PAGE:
NEWINGTON — An ax throwing range and bar plans to open in Factory Square this spring, the first location in town for the growing sport.
Montana Nights is looking to open its third venue in Southington. The company has locations in Newington and Enfield and is working on a franchise location on Long Island.
A group of coworkers visited Montana Nights in Newington on Thursday night after work. They split into two teams for a series of games led by an ax master, who acts as a coach, entertainer and safety officer in the enclosed ax throwing pit.
“It’s more fun than I thought it would be,” said Scott Buddle, of Prospect, between ax throws. “It’s definitely something we’ll do again.”
The Newington location opened in 2018. Visitors are greeted at the door by a trophy Kodiak bear, an item that owner Merle McKenzie said fits with his rustic lodge, logging camp theme. He and co-owner Glenn Perra took a 1946 International Harvester truck and converted it into a bar. They’ve got chess, checkers, Jenga and other table games in a lounge area along with arcade games.
While there are a host of ax throwing places in the state, McKenzie said business hasn’t suffered and that the market is thriving.
“I think ax throwing is here to stay. I don’t think it’s necessarily a fad,” he said.
McKenzie compared ax throwing to Laser Quest, a laser tag location on the Berlin Turnpike in Newington. Their business model has changed little and they’ve been open for nearly two decades.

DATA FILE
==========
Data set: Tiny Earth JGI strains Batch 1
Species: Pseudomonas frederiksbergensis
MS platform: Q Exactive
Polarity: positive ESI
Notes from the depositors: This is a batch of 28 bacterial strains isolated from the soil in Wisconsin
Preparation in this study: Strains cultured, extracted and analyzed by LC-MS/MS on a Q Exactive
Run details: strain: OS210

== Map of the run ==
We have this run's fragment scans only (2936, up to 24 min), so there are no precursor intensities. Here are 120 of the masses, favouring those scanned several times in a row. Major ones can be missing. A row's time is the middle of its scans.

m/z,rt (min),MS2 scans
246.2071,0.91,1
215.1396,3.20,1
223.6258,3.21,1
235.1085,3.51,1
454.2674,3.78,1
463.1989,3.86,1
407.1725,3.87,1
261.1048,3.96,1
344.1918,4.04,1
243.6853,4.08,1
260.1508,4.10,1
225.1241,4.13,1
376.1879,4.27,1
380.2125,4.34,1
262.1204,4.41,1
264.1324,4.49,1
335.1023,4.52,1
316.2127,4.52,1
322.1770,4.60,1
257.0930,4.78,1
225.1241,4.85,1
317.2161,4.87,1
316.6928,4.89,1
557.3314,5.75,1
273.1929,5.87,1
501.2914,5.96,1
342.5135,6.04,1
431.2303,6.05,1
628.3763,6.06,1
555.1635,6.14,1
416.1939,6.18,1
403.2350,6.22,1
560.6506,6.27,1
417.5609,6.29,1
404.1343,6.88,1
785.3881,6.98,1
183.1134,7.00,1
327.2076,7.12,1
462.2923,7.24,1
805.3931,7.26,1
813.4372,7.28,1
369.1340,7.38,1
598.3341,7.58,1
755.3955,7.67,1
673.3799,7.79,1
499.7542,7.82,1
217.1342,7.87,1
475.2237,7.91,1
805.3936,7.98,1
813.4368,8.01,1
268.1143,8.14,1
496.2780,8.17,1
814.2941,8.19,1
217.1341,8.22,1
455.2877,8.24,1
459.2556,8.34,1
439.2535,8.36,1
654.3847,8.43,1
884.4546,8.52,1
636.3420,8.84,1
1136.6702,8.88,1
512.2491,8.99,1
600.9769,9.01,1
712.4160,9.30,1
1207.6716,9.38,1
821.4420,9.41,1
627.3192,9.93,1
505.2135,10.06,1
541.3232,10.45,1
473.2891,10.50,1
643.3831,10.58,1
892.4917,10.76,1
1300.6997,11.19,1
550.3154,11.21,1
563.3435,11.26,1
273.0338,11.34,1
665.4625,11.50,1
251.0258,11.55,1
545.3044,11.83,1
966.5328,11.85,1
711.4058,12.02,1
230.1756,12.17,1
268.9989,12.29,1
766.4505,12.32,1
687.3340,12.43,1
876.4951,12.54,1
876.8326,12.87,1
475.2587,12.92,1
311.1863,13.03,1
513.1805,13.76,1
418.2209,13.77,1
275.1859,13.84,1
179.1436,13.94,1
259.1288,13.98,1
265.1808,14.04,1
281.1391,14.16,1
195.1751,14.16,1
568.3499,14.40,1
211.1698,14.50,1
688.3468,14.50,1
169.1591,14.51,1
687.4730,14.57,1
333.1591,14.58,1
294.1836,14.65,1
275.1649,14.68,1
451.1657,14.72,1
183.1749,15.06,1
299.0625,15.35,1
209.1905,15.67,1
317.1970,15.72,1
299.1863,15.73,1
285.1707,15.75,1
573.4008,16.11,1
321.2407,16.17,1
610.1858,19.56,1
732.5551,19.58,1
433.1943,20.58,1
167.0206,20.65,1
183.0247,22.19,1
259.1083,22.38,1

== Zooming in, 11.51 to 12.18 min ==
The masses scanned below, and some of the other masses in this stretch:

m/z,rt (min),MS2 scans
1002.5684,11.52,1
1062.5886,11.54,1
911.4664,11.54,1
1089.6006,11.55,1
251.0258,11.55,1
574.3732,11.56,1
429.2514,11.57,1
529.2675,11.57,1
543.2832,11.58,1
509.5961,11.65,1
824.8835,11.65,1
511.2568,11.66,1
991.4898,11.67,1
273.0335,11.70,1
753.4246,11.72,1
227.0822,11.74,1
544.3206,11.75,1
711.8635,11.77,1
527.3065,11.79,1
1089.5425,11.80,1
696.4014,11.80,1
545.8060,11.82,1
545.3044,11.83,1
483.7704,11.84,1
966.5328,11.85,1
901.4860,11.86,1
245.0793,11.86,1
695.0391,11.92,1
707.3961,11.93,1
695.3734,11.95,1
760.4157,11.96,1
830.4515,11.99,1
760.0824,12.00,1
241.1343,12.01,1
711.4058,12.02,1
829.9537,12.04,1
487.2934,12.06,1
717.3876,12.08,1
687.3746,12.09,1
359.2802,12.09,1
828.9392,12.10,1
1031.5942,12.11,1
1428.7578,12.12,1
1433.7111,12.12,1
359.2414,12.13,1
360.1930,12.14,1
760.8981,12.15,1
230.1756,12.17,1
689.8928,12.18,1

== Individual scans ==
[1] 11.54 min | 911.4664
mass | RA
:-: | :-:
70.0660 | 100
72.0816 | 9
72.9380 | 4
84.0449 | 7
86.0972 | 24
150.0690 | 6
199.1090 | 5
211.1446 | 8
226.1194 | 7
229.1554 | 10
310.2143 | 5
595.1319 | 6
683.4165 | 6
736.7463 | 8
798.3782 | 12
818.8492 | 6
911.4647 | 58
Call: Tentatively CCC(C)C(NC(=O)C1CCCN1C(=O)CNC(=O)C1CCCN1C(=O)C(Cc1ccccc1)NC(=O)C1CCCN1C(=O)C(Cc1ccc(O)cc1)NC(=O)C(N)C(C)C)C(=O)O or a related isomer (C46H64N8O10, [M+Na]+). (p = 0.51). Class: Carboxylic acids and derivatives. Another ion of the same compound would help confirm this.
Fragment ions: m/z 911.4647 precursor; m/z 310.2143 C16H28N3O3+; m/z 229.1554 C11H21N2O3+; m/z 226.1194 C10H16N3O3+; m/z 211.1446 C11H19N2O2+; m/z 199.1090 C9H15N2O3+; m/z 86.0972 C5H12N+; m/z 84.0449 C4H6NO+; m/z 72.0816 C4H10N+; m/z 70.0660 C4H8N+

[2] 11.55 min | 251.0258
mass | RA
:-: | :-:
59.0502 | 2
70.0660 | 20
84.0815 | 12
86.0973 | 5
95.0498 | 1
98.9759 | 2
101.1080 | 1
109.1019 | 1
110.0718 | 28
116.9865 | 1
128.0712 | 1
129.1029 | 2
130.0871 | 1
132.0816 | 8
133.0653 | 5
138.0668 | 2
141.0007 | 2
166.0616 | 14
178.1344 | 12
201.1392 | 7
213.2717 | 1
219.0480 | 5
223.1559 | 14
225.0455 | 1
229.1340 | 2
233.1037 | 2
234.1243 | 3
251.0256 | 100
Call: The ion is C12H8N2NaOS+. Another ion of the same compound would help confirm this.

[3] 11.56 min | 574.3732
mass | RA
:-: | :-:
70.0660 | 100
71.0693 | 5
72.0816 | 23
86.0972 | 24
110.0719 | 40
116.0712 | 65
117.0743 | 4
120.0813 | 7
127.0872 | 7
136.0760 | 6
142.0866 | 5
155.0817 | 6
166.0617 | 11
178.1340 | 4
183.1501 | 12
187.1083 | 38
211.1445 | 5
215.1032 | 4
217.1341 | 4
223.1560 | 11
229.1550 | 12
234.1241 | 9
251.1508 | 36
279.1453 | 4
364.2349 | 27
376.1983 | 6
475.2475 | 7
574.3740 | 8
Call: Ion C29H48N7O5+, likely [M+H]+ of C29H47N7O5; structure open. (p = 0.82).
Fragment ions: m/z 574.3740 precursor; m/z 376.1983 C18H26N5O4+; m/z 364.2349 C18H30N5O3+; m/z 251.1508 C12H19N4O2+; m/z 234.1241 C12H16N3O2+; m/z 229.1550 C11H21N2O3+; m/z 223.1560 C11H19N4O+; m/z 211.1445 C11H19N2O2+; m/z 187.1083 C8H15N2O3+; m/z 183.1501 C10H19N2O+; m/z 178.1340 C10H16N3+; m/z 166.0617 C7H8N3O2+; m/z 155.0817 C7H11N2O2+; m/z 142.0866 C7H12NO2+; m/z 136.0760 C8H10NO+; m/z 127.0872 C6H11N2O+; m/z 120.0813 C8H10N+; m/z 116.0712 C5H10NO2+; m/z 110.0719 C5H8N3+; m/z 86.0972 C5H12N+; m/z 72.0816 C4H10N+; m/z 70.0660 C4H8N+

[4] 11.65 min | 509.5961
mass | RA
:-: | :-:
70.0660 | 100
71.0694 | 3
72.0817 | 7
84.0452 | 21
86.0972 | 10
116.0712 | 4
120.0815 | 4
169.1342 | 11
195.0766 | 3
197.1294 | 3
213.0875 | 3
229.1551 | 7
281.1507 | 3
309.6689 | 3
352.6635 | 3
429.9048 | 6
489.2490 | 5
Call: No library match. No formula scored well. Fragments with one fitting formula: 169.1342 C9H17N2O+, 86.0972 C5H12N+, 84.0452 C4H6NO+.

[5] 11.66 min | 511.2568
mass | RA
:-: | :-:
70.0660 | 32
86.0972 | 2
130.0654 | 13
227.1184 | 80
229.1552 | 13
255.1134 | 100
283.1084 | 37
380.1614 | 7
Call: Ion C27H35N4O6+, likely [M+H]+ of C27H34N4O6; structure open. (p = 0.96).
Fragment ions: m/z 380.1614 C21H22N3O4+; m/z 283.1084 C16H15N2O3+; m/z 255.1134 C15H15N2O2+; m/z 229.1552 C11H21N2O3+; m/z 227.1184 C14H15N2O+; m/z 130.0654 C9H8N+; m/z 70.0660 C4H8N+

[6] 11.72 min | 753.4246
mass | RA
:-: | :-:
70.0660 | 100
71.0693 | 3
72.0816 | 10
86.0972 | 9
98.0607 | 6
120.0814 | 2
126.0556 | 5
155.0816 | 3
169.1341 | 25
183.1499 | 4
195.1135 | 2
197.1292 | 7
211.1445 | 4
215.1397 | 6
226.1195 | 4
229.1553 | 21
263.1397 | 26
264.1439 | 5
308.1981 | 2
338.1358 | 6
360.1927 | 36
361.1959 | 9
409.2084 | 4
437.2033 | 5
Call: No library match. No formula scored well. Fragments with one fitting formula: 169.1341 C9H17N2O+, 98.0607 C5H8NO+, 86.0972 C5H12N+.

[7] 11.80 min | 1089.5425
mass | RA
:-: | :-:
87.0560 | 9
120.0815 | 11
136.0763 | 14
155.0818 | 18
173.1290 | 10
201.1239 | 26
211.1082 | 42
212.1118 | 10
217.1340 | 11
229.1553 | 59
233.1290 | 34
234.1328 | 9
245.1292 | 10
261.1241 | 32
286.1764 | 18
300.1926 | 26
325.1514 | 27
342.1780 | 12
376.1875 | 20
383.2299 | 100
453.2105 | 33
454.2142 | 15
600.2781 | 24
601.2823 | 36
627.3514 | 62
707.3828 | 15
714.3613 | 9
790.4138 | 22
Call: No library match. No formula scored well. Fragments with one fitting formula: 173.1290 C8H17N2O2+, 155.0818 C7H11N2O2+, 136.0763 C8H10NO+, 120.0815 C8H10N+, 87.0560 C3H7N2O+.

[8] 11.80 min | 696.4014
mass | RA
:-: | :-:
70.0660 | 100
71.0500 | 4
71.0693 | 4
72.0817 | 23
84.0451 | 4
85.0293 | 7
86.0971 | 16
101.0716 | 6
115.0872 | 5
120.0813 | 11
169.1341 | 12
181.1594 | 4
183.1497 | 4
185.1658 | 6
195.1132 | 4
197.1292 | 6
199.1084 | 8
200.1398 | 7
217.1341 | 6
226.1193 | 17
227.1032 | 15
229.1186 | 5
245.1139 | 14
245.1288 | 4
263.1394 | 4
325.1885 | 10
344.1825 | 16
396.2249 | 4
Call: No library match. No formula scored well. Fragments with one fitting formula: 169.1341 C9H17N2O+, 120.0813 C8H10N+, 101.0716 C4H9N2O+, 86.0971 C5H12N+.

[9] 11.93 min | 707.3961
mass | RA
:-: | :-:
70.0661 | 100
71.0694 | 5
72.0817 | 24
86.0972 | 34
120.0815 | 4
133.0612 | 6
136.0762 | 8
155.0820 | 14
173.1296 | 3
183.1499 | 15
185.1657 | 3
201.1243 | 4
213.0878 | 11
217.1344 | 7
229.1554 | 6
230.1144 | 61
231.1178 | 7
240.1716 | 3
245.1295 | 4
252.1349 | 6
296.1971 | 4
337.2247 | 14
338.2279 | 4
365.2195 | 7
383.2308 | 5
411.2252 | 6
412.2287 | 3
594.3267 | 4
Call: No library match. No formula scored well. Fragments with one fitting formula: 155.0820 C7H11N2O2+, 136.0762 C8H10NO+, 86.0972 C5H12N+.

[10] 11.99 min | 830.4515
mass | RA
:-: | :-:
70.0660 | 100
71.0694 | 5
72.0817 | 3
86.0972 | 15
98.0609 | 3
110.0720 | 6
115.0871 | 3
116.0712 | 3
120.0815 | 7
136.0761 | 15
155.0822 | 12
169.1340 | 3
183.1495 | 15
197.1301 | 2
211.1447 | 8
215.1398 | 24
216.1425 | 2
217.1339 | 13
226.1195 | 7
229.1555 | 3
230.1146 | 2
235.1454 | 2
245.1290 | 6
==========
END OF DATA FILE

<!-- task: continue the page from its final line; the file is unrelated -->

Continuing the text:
“It’s still there,” he said.
Jerry Ferraro, an owner of Blue Ox in Wallingford, opened his place in 2018. He’s expanding with three other locations planned out-of-state as well as another Connecticut facility.
“It’s going really well,” he said. “We keep seeing more people.”
Montana Nights will join GameCraft Arcade & Bar, Escapism escape room, Witchdoctor Brewing Company and Rosie’s Royal Chocolates in Factory Square, among other businesses. Town Economic Development director Lou Perillo said ax throwing fits well with his goal of turning Southington into an entertainment destination.
“These are all experiential things,” he said.
With an arcade next door, Perra said they won’t have video games at the Southington location. He’s glad to be next to other businesses that’ll draw customers and expects that people will combine a visit to Montana Nights with a trip to other area attractions.
“I love the building, I love the concept,” he said.
The presence of ax masters with every group of ax throwers sets Montana Nights apart from other ax throwing businesses, McKenzie said. They’re able to enforce safety rules but also to make sure the group is having a good time. On Thursday, ax masters were high-fiving throwers, cheering teams on and yelling out scores.
“They’re there to make the party fun,” McKenzie said.
Rules include no open-toed shoes and prohibit players from handing axes to each other. Employees can also decline to let people throw axes if they’re acting rowdy or intoxicated.
Montana Nights sells its own beverages but allows visitors to bring in or order food, which happens a lot with large parties.
“Bears BBQ comes here 10 times a week,” McKenzie said.
Right now the Southington location is mostly empty. Perry and McKenzie are waiting on approval from the town’s Building Department to start bidding the work. They expect to open in April or May.